Bloomington, IN (Vocus) November 16, 2010
America’s expenditure in providing free quality education is steadily rising — while the quality of public school education appears to deteriorate at an alarming pace. How did this happen? Veteran educator Donald Lade tackles the most pressing problems of the American public educational system in his new book, Diseconomies of Scale in Public Education. His new non-fiction work released through Xlibris presents a startling revelation of the over-budgeting and redundant spending that goes on in the American public educational system.
Diseconomies of Scale in Public Education insightfully answers the most pressing questions regarding good governance in America’s public education system by waging a deep-probing examination of the system’s budgeting problems. The highly informative and highly practical non-fiction work analyzes in deep detail the decades of budgeting by public school districts, covering topics of funding and allocation, economic climates, and expansion programs. A thoroughly studied subject in this book is the budgeting for school district infrastructures. This underlines the need for school vouchering, which will allow transparency to ensure cost-effective quality education in the public schools.
Using historical facts and figures, Diseconomies of Scale in Public Education presents explicit points of excess budgeting in America’s school system. The unprecedented revelations in this book contain enough convincing data to call for more disclosure on America’s spending on free quality education.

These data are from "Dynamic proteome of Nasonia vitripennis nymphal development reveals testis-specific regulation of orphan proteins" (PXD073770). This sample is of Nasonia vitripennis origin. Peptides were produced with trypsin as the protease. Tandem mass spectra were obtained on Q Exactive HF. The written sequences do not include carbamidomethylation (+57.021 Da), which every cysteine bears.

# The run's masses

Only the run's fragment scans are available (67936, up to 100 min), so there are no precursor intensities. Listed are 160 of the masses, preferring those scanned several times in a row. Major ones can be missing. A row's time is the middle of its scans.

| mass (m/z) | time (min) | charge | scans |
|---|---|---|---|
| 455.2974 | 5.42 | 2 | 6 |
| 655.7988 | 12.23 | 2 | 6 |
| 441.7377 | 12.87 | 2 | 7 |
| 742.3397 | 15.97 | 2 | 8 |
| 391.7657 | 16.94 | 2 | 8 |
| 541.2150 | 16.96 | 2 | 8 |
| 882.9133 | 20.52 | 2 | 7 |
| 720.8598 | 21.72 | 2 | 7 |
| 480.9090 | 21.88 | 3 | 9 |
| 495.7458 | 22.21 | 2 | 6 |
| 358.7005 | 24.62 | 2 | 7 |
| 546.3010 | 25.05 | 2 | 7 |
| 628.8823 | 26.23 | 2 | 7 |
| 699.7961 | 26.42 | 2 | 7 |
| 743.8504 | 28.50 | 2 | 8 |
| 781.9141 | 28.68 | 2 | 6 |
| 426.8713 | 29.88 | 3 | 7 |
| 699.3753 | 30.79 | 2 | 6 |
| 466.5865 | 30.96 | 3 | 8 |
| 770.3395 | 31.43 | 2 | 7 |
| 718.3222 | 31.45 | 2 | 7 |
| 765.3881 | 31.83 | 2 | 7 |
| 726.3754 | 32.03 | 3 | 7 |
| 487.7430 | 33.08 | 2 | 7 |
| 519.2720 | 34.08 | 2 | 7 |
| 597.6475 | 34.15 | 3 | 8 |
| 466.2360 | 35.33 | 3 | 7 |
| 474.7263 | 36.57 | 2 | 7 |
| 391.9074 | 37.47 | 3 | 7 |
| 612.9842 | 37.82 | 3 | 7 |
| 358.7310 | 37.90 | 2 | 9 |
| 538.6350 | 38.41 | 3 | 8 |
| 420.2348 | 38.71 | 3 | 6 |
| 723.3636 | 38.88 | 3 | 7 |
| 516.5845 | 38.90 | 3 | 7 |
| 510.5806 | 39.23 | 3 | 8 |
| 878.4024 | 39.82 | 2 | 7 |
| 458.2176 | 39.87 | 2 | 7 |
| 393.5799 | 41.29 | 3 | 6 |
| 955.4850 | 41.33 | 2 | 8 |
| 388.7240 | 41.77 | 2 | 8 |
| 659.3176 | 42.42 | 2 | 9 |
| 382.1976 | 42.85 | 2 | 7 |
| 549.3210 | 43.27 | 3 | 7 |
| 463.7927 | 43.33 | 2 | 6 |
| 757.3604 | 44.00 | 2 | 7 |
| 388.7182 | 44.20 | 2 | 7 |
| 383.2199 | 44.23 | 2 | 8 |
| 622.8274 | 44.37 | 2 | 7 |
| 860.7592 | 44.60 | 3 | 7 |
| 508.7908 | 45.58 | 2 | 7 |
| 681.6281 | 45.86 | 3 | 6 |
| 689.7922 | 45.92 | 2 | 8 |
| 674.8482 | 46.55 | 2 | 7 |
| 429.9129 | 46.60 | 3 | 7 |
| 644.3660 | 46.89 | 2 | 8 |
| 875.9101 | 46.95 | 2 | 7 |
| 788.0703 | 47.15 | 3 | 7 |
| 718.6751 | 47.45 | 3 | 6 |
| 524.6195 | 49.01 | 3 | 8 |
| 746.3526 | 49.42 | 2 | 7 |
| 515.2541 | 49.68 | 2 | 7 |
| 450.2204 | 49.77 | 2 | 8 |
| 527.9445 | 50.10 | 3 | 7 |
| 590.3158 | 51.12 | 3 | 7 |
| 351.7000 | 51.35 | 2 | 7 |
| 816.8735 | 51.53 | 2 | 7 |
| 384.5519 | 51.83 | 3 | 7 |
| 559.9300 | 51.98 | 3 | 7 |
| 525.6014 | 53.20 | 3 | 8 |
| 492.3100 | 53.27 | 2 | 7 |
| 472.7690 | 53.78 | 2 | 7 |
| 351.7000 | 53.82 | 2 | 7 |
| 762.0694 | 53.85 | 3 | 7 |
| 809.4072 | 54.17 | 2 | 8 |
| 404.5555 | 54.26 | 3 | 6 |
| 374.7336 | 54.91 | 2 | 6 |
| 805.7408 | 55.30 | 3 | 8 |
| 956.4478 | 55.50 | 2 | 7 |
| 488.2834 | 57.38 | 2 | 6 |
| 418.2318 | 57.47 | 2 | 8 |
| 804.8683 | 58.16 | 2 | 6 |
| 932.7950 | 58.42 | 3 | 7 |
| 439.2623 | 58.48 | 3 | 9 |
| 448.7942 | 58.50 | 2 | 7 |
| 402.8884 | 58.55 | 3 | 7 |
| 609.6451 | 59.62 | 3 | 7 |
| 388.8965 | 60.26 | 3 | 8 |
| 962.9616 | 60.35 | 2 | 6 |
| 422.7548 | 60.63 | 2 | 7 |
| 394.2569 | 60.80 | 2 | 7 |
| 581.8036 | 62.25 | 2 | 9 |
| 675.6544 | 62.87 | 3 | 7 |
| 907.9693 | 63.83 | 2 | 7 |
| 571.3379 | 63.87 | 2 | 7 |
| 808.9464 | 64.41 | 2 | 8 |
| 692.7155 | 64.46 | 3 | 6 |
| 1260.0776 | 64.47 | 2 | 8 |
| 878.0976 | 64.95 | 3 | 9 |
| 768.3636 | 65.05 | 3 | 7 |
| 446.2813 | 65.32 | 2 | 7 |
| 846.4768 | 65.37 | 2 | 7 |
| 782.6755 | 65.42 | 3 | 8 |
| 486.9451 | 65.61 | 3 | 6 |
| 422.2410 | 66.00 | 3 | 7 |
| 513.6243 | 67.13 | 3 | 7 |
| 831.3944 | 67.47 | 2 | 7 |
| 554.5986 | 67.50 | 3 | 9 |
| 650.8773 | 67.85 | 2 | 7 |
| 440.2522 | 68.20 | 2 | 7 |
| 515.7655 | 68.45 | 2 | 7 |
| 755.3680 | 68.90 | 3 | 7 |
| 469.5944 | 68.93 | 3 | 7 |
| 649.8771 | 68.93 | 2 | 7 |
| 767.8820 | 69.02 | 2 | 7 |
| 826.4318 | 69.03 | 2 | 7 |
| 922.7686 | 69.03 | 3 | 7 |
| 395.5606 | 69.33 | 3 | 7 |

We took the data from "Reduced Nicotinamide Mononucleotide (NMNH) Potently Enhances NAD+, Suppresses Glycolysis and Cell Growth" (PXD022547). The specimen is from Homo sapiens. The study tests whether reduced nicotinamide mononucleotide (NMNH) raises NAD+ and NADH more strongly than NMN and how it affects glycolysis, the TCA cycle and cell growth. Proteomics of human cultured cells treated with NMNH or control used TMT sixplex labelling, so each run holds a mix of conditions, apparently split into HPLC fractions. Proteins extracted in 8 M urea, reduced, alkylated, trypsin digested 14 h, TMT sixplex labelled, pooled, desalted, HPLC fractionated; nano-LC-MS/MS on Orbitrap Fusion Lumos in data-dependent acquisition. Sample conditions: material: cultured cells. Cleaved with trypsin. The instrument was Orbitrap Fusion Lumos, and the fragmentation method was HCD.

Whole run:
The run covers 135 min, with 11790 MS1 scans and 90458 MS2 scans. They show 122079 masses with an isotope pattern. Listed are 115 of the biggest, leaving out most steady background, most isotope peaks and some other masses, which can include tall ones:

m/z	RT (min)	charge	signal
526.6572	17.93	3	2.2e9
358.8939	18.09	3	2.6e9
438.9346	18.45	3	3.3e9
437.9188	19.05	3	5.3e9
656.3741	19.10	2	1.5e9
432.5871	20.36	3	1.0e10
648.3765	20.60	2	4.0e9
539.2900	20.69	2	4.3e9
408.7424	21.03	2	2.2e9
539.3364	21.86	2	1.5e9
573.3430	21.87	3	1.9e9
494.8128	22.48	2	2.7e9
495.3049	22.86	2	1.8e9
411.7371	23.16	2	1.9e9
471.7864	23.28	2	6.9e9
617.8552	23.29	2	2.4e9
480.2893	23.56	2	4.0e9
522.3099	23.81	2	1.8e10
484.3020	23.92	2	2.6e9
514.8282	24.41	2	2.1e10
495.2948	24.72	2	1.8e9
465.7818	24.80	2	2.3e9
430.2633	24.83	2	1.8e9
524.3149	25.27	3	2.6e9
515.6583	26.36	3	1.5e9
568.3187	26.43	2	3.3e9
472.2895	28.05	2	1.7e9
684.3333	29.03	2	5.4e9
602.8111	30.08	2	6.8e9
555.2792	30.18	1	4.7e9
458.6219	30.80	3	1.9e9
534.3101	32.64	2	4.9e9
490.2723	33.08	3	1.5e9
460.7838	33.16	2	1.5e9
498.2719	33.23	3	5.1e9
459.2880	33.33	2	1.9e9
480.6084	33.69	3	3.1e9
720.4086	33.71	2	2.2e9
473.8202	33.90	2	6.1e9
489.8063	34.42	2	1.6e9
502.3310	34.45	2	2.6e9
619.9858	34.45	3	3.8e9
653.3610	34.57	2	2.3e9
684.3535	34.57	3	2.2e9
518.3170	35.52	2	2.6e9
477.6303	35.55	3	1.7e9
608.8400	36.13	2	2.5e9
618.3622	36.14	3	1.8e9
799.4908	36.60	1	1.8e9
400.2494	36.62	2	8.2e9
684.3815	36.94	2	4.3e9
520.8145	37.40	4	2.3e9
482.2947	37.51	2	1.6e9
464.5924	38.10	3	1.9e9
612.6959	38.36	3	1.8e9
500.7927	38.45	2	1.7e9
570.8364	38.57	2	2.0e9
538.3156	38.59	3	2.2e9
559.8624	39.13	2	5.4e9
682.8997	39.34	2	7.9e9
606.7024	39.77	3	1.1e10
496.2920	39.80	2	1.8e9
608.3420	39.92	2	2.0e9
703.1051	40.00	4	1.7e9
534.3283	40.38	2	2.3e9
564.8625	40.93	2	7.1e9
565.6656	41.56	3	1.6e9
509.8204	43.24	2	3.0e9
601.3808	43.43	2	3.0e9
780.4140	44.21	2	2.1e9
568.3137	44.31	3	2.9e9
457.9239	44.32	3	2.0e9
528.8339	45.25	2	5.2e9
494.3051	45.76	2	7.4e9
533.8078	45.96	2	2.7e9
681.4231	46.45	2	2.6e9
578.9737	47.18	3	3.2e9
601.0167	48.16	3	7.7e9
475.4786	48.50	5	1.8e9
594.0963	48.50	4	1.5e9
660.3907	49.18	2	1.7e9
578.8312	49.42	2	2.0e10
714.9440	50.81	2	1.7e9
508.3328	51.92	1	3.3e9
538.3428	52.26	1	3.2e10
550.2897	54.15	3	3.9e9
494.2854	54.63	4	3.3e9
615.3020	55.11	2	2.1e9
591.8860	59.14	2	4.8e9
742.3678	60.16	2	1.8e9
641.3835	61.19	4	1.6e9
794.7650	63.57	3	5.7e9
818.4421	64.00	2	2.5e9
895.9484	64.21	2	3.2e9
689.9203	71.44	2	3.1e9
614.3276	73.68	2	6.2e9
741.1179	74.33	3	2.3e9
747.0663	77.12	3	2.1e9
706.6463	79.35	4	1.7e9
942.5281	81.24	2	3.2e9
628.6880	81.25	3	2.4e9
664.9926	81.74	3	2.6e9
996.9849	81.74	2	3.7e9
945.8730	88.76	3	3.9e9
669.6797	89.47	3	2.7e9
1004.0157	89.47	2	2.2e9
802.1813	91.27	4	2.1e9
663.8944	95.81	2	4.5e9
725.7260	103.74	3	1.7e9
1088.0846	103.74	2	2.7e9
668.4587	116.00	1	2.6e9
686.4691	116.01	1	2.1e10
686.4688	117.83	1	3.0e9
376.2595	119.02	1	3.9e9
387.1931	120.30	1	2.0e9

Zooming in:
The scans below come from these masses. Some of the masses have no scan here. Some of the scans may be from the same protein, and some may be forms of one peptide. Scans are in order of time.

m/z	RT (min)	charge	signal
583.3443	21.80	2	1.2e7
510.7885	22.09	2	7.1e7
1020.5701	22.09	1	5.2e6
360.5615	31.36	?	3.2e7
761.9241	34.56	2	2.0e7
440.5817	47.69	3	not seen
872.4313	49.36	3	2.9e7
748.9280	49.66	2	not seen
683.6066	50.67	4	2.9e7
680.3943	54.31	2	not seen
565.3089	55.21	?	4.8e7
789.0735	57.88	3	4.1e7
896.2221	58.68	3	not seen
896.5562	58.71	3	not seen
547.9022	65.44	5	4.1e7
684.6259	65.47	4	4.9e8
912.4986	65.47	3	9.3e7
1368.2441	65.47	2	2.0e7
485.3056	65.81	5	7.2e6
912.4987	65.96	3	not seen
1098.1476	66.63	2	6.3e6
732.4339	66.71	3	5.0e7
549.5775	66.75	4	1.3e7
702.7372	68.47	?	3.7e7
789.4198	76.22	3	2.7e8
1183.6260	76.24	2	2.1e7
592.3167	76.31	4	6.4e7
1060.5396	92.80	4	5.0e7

Interested parties may now order Diseconomies of Scale in Public Education at the publisher’s online bookstore, Xlibris.com.
Diseconomies of Scale in Public Education: A Rational for School Vouchers
A Study Based on Operational Budget Secrets in the Public Schools, Including an Examples of Bureaucratic Growth in the Post World War II Climate of Economic Expansion
By Donald P. Lade
Publication Date: October 23, 2003
Trade Paperback; $8.50; 55 pages; 978-1-4134-1096-9
Members of the media who wish to review this book may request a complimentary paperback copy by contacting the publisher at (888) 795-4274 x. 7879. To purchase copies of the book for resale, please fax Xlibris at (610) 915-0294 or call (888) 795-4274 x. 7879.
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